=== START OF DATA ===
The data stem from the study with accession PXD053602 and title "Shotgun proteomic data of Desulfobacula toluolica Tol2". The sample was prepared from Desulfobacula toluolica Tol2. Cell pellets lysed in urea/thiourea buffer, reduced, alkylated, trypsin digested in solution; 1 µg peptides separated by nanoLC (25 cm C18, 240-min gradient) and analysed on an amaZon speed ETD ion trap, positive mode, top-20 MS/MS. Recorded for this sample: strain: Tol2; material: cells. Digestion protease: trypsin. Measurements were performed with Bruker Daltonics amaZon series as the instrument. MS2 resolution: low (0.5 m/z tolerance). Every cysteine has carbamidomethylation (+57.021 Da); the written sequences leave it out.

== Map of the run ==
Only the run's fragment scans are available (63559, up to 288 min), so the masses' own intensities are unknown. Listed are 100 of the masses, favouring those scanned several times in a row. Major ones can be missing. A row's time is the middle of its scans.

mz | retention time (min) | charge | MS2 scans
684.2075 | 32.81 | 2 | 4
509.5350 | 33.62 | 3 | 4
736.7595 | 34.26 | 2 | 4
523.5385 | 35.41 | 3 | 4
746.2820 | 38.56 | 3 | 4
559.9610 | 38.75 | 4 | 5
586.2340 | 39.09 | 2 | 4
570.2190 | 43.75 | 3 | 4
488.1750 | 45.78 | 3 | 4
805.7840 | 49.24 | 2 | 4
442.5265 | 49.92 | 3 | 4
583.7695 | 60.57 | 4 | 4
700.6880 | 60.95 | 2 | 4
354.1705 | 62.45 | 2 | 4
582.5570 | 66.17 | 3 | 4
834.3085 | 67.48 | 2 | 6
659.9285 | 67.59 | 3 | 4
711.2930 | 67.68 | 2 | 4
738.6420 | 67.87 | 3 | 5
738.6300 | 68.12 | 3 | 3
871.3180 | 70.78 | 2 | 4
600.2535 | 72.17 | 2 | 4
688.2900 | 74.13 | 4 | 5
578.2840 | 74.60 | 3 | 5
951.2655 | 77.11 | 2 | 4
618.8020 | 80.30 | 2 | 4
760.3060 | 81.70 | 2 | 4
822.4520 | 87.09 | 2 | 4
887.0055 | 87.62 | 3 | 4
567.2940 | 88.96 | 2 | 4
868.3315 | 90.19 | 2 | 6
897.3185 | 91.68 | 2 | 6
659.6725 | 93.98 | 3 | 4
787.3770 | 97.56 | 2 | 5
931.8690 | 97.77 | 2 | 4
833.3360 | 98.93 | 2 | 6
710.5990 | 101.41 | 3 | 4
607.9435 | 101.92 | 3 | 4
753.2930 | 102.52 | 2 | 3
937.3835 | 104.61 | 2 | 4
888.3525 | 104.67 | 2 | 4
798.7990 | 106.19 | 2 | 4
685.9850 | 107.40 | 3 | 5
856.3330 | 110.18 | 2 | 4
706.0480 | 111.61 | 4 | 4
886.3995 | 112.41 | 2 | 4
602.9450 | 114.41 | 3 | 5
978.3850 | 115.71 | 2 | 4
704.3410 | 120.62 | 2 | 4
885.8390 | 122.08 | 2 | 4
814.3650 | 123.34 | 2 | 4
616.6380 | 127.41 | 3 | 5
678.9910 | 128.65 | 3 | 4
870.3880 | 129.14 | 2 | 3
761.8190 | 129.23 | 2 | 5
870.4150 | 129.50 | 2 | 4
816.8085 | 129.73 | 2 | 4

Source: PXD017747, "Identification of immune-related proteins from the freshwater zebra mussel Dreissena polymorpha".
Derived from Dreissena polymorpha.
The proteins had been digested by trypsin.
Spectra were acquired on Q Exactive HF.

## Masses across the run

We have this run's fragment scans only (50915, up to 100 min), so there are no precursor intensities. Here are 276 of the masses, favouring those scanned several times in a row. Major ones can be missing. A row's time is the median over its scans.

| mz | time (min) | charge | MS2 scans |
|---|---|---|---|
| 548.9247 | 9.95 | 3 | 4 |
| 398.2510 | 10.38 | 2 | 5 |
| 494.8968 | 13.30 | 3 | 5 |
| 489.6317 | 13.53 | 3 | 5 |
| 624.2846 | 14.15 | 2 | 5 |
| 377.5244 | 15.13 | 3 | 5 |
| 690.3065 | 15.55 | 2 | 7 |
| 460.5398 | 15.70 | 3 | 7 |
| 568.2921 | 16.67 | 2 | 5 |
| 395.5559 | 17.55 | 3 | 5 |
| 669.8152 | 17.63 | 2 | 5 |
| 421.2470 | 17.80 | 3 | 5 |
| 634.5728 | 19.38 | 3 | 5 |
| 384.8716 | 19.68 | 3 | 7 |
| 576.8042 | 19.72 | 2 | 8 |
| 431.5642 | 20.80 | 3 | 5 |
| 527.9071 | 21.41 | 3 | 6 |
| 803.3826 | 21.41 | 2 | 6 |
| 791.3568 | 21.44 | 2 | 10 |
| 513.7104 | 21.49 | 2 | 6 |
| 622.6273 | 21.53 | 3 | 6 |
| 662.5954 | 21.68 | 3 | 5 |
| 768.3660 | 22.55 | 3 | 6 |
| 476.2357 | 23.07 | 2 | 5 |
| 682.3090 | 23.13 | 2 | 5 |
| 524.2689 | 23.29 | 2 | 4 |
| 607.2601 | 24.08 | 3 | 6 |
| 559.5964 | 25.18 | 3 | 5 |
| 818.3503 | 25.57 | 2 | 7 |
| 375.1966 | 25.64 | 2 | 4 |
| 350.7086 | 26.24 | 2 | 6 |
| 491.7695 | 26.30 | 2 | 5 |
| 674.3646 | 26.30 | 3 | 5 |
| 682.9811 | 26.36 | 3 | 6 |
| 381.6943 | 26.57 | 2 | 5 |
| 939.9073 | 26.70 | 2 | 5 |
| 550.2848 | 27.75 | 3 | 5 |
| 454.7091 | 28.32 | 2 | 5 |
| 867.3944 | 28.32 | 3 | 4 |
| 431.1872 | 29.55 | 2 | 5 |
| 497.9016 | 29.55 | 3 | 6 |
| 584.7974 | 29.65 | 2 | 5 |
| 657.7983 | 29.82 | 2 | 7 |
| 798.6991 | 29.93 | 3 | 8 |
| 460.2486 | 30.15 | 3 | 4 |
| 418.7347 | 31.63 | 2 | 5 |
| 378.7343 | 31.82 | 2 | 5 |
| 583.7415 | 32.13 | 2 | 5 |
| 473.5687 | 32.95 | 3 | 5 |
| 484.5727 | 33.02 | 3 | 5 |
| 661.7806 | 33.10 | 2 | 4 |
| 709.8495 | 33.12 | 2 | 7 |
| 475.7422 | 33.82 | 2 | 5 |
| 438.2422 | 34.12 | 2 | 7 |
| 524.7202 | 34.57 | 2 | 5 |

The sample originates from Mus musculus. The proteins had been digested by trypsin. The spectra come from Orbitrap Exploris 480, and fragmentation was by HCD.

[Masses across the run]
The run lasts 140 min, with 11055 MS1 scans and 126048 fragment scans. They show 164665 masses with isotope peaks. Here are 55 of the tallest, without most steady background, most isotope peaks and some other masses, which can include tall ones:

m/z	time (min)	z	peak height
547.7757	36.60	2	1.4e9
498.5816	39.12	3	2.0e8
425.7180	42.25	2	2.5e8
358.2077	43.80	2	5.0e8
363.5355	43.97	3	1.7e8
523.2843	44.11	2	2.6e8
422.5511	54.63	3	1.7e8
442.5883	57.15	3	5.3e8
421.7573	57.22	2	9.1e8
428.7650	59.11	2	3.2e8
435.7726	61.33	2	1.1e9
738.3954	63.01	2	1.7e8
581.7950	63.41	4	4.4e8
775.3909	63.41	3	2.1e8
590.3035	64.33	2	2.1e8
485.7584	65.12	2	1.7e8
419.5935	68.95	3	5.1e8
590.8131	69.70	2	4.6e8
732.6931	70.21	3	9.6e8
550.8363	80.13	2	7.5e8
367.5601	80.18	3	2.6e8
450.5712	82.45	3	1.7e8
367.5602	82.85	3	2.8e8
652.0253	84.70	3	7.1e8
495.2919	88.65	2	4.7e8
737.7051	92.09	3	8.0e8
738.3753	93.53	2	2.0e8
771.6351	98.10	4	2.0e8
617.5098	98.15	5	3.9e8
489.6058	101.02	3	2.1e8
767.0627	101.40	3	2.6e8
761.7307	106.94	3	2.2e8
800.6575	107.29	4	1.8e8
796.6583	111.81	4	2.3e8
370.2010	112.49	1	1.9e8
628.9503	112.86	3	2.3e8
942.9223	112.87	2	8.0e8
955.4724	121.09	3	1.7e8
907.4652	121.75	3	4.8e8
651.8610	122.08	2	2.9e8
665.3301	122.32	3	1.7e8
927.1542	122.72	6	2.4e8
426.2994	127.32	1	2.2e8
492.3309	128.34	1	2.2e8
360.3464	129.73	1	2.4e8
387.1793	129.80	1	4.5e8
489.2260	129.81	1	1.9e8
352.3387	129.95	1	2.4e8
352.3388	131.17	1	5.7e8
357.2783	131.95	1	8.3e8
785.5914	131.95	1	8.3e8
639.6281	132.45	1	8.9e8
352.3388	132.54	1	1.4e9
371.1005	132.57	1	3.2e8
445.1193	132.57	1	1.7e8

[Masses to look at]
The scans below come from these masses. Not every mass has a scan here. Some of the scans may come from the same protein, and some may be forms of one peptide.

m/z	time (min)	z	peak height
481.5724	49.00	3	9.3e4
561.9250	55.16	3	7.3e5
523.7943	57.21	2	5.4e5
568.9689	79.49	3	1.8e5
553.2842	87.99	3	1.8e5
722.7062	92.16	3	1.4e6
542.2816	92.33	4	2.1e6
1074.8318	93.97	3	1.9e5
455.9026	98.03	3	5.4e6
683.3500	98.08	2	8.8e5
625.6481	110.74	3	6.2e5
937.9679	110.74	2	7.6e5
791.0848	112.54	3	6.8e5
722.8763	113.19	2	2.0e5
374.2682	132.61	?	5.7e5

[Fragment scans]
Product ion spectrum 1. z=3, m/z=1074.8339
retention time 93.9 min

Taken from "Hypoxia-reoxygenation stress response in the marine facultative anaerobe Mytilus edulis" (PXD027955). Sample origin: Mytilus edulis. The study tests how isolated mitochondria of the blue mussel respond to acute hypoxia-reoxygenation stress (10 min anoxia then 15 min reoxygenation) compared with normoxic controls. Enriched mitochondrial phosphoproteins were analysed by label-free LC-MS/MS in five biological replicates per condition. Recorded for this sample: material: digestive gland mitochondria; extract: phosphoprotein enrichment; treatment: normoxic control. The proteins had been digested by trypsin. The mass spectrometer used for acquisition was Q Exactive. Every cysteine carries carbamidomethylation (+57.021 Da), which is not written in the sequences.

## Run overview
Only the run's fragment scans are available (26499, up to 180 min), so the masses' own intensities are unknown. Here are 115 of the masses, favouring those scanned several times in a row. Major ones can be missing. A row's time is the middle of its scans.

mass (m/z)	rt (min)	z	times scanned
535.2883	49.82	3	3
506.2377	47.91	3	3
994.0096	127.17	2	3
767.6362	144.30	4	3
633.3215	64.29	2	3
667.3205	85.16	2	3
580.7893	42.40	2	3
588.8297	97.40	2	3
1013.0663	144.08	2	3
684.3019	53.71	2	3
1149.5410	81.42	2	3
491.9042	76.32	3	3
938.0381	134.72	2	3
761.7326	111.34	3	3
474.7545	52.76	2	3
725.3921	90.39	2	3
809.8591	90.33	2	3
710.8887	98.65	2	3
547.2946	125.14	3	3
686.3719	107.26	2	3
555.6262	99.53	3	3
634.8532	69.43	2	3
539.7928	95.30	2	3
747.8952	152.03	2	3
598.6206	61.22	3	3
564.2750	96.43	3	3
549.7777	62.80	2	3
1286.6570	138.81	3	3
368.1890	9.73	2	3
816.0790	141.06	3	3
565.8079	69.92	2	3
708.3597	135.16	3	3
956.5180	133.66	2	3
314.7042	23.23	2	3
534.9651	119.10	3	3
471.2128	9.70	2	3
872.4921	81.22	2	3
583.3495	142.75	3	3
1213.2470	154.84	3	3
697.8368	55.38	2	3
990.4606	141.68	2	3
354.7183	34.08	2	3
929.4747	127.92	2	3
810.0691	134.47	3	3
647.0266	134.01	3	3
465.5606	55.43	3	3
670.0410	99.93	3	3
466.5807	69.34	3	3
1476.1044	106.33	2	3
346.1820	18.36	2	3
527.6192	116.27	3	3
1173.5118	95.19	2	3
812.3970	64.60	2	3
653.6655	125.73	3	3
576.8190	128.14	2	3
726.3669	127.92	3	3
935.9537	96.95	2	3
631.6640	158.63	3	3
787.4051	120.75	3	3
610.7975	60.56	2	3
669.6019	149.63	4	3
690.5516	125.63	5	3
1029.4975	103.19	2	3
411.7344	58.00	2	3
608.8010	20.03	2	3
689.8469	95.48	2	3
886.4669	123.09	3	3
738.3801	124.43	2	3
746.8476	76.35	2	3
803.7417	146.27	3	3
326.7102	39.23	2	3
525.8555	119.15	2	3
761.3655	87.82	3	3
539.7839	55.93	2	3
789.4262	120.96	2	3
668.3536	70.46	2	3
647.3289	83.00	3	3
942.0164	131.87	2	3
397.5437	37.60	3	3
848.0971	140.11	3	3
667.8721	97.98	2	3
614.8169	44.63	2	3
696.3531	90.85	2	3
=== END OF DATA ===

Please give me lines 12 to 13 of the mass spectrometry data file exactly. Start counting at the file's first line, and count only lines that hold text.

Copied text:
570.2190 | 43.75 | 3 | 4
488.1750 | 45.78 | 3 | 4